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New This Week:
|Beautiful—The Carole King Musical|
Photo: Joan Marcus
My take: Abby Mueller shines in the title role of this bright, fast-paced jukebox musical loosely based on the early years of Carole King's songwriting career, culminating with her emergence as a singer in her own right with her best selling Tapestry LP in 1971. The performers playing pop idols like The Drifters, The Shirelles, Little Eva, and The Righteous Brothers, though, really steal the show. There's just enough plot to keep things going without getting in the way of a nostalgic score that highlights hits by King and her first songwriting partner (and first husband) Gerry Goffin as well as equally well-known tunes by their fellow songwriters at Adlon Music, Barry Mann and Cynthia Weil. Go and enjoy.
Webster University's Conservatory of Theatre Arts presents Molière's comedy The Miser Wednesdays through Sundays through February 28. "Molière's classic comedy introduces us to Harpagon, a man so consumed by greed that he is set on sacrificing the happiness of his children in marriages of convenience. But Harpagon's son and daughter, Valère and Mariane, will plot against their father to marry those they love instead. Molière treats the age-old conflict between love and money with unparalleled and sparkling wit." Performances take place in the studio theatre at the Loretto-Hilton center on the Webster University campus. For more information, events.webster.edu or call 314-968-7128.
My take: The Webster Conservatory is one of the best college theatre groups in town, often producing work of real professional quality. As Steve Callahan writes in his review for KDHX, "director Rick Dildine and his student cast are placing before us a toothsomely light soufflé...As usual with Conservatory productions there are very strong performances—and excellent diction—from the student actors."
My take: A cabaret show based on classic TV songs and themes? Like activating the Bolonium Interface Device on "Star Trek", it's a crazy idea but it just might work! Since Ken has already quoted me in his promotional material, you might as well read the complete review of the first performance of this show in 2012 at the KDHX web site. Ken has been a fixture of the local cabaret scene for a while now and is one of our most reliably polished performers.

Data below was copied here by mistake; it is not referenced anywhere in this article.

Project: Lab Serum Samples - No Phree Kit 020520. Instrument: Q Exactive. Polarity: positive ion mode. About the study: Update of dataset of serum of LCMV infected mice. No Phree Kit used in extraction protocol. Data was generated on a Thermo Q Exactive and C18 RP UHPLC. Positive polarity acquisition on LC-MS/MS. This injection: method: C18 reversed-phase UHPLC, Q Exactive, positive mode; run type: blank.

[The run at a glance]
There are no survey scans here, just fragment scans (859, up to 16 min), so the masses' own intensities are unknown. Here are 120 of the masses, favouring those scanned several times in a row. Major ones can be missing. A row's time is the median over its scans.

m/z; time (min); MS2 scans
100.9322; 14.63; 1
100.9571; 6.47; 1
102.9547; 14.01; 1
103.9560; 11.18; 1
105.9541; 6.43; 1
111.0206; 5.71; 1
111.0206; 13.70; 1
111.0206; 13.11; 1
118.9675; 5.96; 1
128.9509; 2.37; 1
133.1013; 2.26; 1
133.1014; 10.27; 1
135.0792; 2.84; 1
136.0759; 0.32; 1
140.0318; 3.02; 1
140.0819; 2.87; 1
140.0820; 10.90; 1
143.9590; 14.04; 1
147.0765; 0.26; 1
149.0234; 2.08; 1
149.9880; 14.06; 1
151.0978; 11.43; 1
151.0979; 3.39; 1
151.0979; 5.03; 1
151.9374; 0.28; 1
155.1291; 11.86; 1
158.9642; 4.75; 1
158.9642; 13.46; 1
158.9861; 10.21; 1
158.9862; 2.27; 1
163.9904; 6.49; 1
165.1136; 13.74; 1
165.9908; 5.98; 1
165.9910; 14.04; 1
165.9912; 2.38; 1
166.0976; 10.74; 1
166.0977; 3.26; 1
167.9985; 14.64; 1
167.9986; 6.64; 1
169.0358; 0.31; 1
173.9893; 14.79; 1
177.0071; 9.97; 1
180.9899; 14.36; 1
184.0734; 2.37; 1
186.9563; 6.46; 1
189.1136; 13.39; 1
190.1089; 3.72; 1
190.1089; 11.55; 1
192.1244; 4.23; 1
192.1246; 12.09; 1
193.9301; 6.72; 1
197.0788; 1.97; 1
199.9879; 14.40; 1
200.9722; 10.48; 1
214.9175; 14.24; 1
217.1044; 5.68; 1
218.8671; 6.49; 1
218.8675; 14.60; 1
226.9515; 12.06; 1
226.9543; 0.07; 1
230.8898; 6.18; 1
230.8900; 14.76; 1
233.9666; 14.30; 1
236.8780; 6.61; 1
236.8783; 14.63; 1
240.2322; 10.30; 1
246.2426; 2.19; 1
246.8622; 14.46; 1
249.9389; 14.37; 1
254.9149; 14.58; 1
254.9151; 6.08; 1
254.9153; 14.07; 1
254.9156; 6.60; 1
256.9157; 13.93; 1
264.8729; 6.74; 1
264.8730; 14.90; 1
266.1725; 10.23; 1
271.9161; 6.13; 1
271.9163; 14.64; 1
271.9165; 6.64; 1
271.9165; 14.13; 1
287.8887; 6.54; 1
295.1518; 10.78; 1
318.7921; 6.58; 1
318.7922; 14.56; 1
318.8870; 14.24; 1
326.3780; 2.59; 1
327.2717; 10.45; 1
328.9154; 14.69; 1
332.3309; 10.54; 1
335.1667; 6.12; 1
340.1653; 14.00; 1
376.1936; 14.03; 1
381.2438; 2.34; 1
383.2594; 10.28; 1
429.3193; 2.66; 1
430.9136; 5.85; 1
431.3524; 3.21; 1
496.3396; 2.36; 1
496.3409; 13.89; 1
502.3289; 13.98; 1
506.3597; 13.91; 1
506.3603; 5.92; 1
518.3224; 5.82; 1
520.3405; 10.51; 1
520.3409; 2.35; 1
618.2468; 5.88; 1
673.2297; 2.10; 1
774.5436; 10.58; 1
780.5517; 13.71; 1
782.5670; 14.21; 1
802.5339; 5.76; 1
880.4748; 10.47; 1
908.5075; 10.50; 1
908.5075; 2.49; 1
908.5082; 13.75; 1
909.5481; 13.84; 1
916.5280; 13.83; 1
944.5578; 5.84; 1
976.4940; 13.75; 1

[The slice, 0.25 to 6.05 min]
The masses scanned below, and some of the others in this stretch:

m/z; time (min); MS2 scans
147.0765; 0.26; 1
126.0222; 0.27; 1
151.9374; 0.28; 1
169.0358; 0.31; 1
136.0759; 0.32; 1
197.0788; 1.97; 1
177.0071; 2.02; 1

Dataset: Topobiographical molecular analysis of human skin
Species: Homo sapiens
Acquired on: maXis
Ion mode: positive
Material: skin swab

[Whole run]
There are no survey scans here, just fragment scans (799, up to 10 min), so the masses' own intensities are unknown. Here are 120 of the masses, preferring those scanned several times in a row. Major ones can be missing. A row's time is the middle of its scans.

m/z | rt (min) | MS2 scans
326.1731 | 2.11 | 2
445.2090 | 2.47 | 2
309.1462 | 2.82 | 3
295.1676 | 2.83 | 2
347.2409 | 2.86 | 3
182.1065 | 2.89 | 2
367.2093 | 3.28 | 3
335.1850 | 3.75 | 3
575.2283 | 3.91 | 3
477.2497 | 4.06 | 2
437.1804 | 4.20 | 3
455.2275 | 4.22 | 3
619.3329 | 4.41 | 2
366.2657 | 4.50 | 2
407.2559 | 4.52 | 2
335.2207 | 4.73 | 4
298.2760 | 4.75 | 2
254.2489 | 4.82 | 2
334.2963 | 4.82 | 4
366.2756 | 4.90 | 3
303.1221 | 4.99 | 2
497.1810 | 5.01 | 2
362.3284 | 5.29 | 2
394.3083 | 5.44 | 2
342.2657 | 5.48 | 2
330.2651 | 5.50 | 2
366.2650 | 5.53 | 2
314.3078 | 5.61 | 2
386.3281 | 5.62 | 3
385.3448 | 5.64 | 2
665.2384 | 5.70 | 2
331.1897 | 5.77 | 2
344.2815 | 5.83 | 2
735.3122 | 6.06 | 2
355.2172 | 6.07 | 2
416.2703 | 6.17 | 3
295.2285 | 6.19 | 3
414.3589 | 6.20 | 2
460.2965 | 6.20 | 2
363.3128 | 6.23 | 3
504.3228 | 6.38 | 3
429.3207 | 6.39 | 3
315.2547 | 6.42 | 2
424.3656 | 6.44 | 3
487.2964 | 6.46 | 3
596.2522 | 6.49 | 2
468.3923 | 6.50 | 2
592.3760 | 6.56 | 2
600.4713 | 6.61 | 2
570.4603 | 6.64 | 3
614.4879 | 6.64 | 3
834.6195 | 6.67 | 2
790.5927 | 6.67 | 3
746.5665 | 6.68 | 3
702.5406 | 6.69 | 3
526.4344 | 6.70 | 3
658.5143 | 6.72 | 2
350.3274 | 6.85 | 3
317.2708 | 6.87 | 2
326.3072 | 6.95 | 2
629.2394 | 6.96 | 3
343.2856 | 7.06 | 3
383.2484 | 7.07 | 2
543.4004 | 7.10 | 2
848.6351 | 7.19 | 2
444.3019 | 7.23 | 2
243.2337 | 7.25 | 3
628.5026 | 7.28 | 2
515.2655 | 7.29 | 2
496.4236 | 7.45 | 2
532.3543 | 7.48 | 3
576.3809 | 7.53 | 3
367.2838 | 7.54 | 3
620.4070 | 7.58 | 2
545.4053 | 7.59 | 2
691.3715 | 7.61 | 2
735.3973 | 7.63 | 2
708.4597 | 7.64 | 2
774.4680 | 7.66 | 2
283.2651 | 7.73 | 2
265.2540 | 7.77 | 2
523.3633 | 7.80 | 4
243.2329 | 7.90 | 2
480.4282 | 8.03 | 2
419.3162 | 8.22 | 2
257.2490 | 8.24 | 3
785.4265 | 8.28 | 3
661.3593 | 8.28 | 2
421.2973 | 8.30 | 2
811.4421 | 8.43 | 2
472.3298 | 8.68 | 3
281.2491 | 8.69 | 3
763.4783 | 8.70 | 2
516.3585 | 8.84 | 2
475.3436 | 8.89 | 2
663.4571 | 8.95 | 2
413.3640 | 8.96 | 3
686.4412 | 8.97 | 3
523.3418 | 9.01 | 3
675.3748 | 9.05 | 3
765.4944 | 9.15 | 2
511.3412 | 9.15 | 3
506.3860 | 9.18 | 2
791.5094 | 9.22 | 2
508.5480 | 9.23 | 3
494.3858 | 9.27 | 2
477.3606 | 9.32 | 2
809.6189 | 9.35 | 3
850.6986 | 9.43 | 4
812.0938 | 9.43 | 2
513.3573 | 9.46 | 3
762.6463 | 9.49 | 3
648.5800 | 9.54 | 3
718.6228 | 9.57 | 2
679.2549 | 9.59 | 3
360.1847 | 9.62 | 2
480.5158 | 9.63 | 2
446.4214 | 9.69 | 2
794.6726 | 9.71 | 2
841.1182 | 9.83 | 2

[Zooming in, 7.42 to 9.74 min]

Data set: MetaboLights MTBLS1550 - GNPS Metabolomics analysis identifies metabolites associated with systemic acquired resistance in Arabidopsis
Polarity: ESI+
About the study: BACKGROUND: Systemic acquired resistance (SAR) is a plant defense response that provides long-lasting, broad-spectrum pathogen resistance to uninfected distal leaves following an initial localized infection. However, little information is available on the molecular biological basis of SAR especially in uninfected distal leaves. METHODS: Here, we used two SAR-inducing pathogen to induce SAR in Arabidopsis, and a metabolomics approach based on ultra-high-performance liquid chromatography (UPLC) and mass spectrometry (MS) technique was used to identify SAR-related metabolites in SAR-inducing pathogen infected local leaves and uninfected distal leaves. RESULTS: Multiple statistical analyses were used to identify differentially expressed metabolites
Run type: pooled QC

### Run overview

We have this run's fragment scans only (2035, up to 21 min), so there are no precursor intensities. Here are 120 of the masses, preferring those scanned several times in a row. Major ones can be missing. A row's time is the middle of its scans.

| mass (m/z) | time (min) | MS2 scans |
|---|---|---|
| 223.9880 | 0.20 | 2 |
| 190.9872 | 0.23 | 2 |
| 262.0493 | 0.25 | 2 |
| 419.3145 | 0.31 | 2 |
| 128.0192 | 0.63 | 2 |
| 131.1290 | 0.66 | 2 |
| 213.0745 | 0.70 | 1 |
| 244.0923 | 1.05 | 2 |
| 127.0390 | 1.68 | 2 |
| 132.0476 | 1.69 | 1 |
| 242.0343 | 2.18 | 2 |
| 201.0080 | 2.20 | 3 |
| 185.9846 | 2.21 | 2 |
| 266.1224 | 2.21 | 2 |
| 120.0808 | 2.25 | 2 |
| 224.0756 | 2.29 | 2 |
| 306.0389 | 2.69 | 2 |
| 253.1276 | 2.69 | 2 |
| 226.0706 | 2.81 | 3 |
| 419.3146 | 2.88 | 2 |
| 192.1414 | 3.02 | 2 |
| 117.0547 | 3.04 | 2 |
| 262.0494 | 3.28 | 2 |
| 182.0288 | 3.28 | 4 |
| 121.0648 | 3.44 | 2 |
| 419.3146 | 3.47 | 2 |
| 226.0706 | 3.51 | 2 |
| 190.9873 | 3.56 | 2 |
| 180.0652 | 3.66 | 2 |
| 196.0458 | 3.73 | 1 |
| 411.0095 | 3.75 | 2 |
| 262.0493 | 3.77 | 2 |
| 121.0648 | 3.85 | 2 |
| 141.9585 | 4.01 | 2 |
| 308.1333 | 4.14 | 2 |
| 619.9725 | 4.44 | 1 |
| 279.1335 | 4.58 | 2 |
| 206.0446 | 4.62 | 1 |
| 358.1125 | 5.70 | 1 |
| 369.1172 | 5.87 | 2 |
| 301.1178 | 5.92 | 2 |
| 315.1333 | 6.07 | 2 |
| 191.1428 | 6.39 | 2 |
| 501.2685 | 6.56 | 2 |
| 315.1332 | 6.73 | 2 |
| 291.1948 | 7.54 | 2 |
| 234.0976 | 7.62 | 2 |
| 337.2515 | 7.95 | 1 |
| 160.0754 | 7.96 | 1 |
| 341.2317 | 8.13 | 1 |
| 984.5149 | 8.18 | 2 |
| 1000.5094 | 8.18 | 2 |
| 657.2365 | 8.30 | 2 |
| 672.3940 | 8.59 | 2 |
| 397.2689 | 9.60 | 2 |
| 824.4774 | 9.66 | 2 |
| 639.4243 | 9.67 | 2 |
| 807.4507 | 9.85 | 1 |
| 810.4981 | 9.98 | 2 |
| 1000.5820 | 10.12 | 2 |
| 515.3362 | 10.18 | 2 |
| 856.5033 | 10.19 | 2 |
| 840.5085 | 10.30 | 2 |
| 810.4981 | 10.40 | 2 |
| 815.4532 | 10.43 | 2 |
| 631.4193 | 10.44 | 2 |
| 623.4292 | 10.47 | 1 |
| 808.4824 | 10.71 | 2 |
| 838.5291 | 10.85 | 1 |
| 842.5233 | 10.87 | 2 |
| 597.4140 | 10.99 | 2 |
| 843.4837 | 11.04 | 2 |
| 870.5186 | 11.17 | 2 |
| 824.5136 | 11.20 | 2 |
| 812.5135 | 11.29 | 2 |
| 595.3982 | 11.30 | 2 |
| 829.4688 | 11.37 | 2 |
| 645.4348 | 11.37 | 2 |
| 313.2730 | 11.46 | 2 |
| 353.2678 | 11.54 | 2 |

The Stage@KDHX presents Tim Schall: 1961 on Friday, February 26, at 8 PM. "In 1961 the Beatles debuted at the Cavern Club in Liverpool, Bob Dylan entered the Greenwich Village folk scene, 19 year old Carole King wrote her first #1 hit, Moon River won the Oscar for Best Song and in February of that year Tim Schall was born! Join Tim as he celebrates his birthday in a show dedicated to the music of his natal year." Carol Schmidt is pianist and music director for the show, with Michele Isam on percussion, vocals, and sax and Ben Wheeler on bass. The Stage@KDHX is in the KDHX building at 3524 Washington in Grand Center. For more information: ticketfly.com.
My take: I saw this show the first time around back in 2014. It was a polished, well-paced, and exceptionally entertaining evening back then. Since then Tim and music director Carol Schmidt have been refining the arrangements and have added the multi-talented Michele Isam (with Ms. Schmidt, the other half of the local jazz/pop/rock duo Jasmine from many years ago), so this is clearly one you don't want to miss.
|And in This Corner...Cassius Clay|
My take: "Goodwin's script is crafted to draw in audience members of all ages," writes Shannon Cothran at KDHX, "and he has succeeded with "In This Corner...." A mixture of poetry and prose, the play manages to tell the story of a boy who becomes a champion despite living within a culture of hate while showing us the flaws that make him human." I've been very impressed with Goodwin's work at the Humana Festival in Louisville in 2012 and in 2014, so I'm not surprised to hear that the playwright has struck gold again.
Photo: Peter Wochniak
My take: The playwright who gave us the brilliant Invisible Hand at the Rep Studio back in 2012 it again with a powerful portrayal of the problems immigrants face, especially when they're part of a demonized and poorly understood minority. How much can you assimilate before you lose your own identity? And is it ever enough for people who will always see you as the "other" no mater what you do or say? We learn from history that we do not learn from history, which makes this a very relevant play these days.
Photo: Valerie Goldston
My take: Composed largely of young actors who were part of the late HotCity Theatre, YoungLiars is certainly taking risks with this innovative first production, which decants an 18th century comedy into some colorful new bottles. "All in all," writes Steve Callahan at KDHX, "this debut promises great things from The Young Liars. It's filled with quite wonderful style and artifice. "
Photo: John Lamb
My take: This appears to be a good weekend for hard-nosed dramatic examinations of big social and political issues, with both this show and the Rep's Disgraced. "Director Lee Anne Mathews has tackled the difficult script with sensitivity and a subdued confrontational approach," writes Steve Allen at Stage Door St. Louis. "It works well in easing the audience into this slippery subject matter and gives the proper amount of tension on stage. Playwright Johanna Adams has fashioned a difficult script that opens a lot of conversation about a problem that is all too often ignored- the high suicide rate among younger people." "Playwright Johnna Adams has written a compelling and riveting if also highly disturbing drama that pushes the two performers in its one act and 75 minutes to emotional exhaustion, along with the audience," writes Mark Bretz at Ladue News.